The Declaration of Independence is one of the most important documents in American history.
But why was it created?
And who were the men willing to risk their lives by adding their signatures to the bottom of it?
Thomas Jefferson, John Hancock, Benjamin Franklin, and other prominent figures who actively shaped the Declaration are given in depth biographies.
But Charles Goodrich does not just focus upon the more famous of the fifty-signers as he draws evidence from a wide variety of sources to shine light upon even the most obscure of the Declaration’s signatories.
Indeed some of the most fascinating of the lives within this work are those that have more frequently been forgotten.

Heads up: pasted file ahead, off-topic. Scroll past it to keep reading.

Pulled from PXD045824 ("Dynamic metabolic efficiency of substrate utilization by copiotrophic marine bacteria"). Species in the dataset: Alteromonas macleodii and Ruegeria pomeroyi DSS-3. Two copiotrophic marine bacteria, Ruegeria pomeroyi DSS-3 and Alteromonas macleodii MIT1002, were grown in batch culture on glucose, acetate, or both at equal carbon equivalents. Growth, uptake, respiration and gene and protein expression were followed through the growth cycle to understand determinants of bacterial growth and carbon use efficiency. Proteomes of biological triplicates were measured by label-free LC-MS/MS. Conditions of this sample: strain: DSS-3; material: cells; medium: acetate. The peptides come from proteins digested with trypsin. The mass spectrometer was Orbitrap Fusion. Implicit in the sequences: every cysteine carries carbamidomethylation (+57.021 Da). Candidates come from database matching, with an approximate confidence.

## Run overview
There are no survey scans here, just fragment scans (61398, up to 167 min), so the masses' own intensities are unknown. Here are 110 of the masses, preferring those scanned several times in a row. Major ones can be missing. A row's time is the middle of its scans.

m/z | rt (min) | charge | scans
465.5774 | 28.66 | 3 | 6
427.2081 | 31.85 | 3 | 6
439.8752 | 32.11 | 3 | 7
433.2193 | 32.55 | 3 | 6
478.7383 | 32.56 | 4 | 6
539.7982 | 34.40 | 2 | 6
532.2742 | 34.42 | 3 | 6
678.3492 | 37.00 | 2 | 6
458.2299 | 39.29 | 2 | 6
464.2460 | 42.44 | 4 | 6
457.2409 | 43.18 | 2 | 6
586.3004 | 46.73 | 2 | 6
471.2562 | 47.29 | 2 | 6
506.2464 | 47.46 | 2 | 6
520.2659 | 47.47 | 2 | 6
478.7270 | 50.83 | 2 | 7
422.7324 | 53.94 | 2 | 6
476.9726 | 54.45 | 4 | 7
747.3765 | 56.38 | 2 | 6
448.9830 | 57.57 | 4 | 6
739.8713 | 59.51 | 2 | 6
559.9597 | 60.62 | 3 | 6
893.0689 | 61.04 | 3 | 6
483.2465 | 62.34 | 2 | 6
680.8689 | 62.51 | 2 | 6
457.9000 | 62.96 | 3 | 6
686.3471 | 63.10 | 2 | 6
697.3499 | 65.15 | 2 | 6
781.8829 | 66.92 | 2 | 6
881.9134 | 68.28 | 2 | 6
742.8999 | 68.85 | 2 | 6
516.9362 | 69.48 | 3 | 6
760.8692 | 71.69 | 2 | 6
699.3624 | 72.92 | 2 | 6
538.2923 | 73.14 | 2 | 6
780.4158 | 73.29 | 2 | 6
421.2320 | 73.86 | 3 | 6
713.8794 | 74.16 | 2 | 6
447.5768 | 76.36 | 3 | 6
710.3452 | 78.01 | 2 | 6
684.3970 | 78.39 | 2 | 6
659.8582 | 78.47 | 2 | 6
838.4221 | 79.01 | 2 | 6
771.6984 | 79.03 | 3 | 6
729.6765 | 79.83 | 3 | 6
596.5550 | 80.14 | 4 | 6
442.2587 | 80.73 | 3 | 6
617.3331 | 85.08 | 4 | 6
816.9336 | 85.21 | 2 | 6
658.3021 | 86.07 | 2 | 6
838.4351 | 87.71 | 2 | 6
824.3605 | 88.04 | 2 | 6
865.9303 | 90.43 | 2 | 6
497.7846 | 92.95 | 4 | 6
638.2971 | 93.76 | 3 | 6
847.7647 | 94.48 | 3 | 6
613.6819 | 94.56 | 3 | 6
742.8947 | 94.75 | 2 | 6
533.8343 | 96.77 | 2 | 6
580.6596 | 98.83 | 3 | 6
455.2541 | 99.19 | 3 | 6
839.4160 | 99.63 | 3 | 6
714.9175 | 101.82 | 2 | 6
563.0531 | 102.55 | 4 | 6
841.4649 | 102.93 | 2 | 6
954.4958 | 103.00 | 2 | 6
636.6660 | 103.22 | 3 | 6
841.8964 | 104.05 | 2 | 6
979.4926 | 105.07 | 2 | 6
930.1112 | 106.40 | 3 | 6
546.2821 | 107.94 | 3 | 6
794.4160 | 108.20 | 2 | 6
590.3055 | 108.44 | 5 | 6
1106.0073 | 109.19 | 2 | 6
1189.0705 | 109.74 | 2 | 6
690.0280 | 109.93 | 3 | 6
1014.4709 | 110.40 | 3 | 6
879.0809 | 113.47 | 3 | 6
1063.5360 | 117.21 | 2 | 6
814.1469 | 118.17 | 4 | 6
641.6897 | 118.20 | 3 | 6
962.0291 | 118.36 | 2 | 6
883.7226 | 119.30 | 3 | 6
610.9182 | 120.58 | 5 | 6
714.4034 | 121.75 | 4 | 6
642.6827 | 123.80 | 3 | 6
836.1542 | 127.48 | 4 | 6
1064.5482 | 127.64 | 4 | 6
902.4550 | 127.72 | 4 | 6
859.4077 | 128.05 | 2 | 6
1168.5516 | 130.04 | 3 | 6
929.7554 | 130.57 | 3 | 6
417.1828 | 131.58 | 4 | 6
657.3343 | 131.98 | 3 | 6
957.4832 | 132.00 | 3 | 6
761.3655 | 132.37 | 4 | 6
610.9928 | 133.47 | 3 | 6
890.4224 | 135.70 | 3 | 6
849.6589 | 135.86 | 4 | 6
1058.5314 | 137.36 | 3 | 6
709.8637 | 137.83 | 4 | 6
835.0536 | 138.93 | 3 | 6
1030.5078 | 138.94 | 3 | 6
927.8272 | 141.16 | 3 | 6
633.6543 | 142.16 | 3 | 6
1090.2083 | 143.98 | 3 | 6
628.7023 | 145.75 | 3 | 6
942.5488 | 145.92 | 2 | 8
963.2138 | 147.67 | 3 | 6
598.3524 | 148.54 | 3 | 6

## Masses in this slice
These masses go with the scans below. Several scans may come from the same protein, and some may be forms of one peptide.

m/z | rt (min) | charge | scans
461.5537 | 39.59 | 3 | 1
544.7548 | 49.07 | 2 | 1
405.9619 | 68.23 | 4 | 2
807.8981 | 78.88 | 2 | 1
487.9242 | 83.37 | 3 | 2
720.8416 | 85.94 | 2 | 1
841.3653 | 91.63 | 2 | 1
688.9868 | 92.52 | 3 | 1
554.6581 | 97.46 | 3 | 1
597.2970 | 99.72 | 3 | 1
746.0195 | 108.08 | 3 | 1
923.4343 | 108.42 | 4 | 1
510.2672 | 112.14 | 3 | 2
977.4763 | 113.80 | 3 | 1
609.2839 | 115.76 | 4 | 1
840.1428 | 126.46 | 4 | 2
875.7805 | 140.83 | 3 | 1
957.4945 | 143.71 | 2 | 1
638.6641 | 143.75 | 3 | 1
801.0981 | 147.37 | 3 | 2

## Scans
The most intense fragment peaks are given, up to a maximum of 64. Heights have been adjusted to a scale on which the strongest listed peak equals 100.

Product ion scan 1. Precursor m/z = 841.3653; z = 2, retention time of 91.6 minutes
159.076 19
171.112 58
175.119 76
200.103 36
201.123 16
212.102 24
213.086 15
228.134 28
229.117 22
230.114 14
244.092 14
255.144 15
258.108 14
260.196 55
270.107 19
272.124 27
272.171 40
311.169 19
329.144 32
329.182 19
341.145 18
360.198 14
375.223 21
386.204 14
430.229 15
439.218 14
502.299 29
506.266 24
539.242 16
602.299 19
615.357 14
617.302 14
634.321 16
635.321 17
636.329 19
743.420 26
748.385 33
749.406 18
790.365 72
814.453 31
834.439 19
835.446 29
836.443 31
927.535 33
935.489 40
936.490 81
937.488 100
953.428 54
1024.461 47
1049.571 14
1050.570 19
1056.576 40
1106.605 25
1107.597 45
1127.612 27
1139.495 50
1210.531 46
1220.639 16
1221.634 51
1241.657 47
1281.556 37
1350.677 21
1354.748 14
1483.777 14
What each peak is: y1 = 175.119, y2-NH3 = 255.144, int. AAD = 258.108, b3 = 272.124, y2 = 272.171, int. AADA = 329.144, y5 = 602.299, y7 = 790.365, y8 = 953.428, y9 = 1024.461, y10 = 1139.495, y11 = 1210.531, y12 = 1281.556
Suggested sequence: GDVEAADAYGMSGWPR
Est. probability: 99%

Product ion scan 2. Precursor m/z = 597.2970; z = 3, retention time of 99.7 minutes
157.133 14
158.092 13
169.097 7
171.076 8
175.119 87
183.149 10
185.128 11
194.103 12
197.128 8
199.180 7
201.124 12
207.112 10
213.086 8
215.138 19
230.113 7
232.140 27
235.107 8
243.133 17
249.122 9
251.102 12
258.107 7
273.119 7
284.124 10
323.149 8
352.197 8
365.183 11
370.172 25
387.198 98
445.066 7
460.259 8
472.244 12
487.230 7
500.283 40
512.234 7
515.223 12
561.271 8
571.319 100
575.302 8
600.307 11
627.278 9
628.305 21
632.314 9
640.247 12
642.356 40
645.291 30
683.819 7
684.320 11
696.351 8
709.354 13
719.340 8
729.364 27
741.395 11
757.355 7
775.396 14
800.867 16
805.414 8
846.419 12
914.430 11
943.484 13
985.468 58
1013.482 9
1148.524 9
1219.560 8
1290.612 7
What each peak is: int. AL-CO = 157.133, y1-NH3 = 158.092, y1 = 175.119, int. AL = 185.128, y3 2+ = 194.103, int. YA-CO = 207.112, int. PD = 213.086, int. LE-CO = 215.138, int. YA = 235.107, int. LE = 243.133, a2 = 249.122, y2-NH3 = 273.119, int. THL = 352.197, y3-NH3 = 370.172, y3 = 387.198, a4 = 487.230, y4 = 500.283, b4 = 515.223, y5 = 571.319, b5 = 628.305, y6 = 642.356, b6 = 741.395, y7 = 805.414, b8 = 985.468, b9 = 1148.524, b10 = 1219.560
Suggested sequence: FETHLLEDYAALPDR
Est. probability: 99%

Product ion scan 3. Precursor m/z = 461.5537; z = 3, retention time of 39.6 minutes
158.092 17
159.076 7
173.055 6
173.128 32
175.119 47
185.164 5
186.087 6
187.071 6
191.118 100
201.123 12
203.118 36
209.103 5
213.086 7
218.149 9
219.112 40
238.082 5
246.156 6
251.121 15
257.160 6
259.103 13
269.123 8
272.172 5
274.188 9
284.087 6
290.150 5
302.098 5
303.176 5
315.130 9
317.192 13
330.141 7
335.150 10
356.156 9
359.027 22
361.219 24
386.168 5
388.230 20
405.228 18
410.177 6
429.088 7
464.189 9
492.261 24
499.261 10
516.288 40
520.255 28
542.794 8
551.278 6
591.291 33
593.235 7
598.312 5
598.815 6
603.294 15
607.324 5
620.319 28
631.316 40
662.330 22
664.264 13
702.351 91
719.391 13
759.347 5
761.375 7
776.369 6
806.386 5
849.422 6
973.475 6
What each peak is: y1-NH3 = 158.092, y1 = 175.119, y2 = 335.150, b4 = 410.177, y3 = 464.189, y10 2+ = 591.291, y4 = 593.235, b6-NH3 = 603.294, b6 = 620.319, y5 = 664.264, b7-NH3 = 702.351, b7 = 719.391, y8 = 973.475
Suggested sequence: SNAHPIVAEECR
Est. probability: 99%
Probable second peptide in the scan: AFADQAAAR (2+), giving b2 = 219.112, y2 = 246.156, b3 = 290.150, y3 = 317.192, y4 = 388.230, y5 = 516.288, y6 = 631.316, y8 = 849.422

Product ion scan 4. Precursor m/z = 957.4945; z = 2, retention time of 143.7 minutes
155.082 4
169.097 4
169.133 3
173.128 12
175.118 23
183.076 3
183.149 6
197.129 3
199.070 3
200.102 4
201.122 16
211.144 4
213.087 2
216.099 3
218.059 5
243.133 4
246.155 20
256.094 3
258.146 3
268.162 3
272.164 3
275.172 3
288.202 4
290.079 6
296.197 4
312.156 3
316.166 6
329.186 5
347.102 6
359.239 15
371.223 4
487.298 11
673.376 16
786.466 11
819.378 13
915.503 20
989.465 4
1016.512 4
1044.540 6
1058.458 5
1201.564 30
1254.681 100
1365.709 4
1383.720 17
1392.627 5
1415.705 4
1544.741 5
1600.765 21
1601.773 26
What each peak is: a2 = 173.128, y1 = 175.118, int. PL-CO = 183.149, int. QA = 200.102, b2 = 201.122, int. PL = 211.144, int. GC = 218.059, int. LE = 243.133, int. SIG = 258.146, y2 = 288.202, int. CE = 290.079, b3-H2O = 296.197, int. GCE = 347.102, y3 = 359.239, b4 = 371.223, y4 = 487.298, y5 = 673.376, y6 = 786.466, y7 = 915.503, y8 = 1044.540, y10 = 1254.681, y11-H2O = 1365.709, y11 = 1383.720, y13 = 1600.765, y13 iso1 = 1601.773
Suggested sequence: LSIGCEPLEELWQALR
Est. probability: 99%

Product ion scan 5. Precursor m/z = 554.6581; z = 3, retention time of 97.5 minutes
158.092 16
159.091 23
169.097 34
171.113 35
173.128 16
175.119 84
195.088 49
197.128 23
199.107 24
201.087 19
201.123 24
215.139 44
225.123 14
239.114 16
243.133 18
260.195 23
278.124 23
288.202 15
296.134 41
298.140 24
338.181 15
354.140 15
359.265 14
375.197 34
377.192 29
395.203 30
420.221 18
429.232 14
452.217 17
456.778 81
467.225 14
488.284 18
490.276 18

Goodrich begins the work with a short history of why the Declaration of Independence came into being. It provides an excellent grounding for his biographies of all fifty-six signers and lives that they led, both before and after they had added their names to this famous document.
“The same intrepidity and genius which had raised them to be leaders of the nation at that crisis, carried them forward in the career of glory through a long period of public life. … we are convinced these biographies will be read with pleasure.” The North American Review
This book is worthy reading for anyone interested in how the United States was founded and for people wishing to learn more about the figures that shaped its history in those early years.
Charles Augustus Goodrich was an American author and Congregational minister, who popularized the motto “a place for everything and everything in its place”. His book Lives of the Signers to the Declaration of independence was first published in 1829 and he passed away in 1862.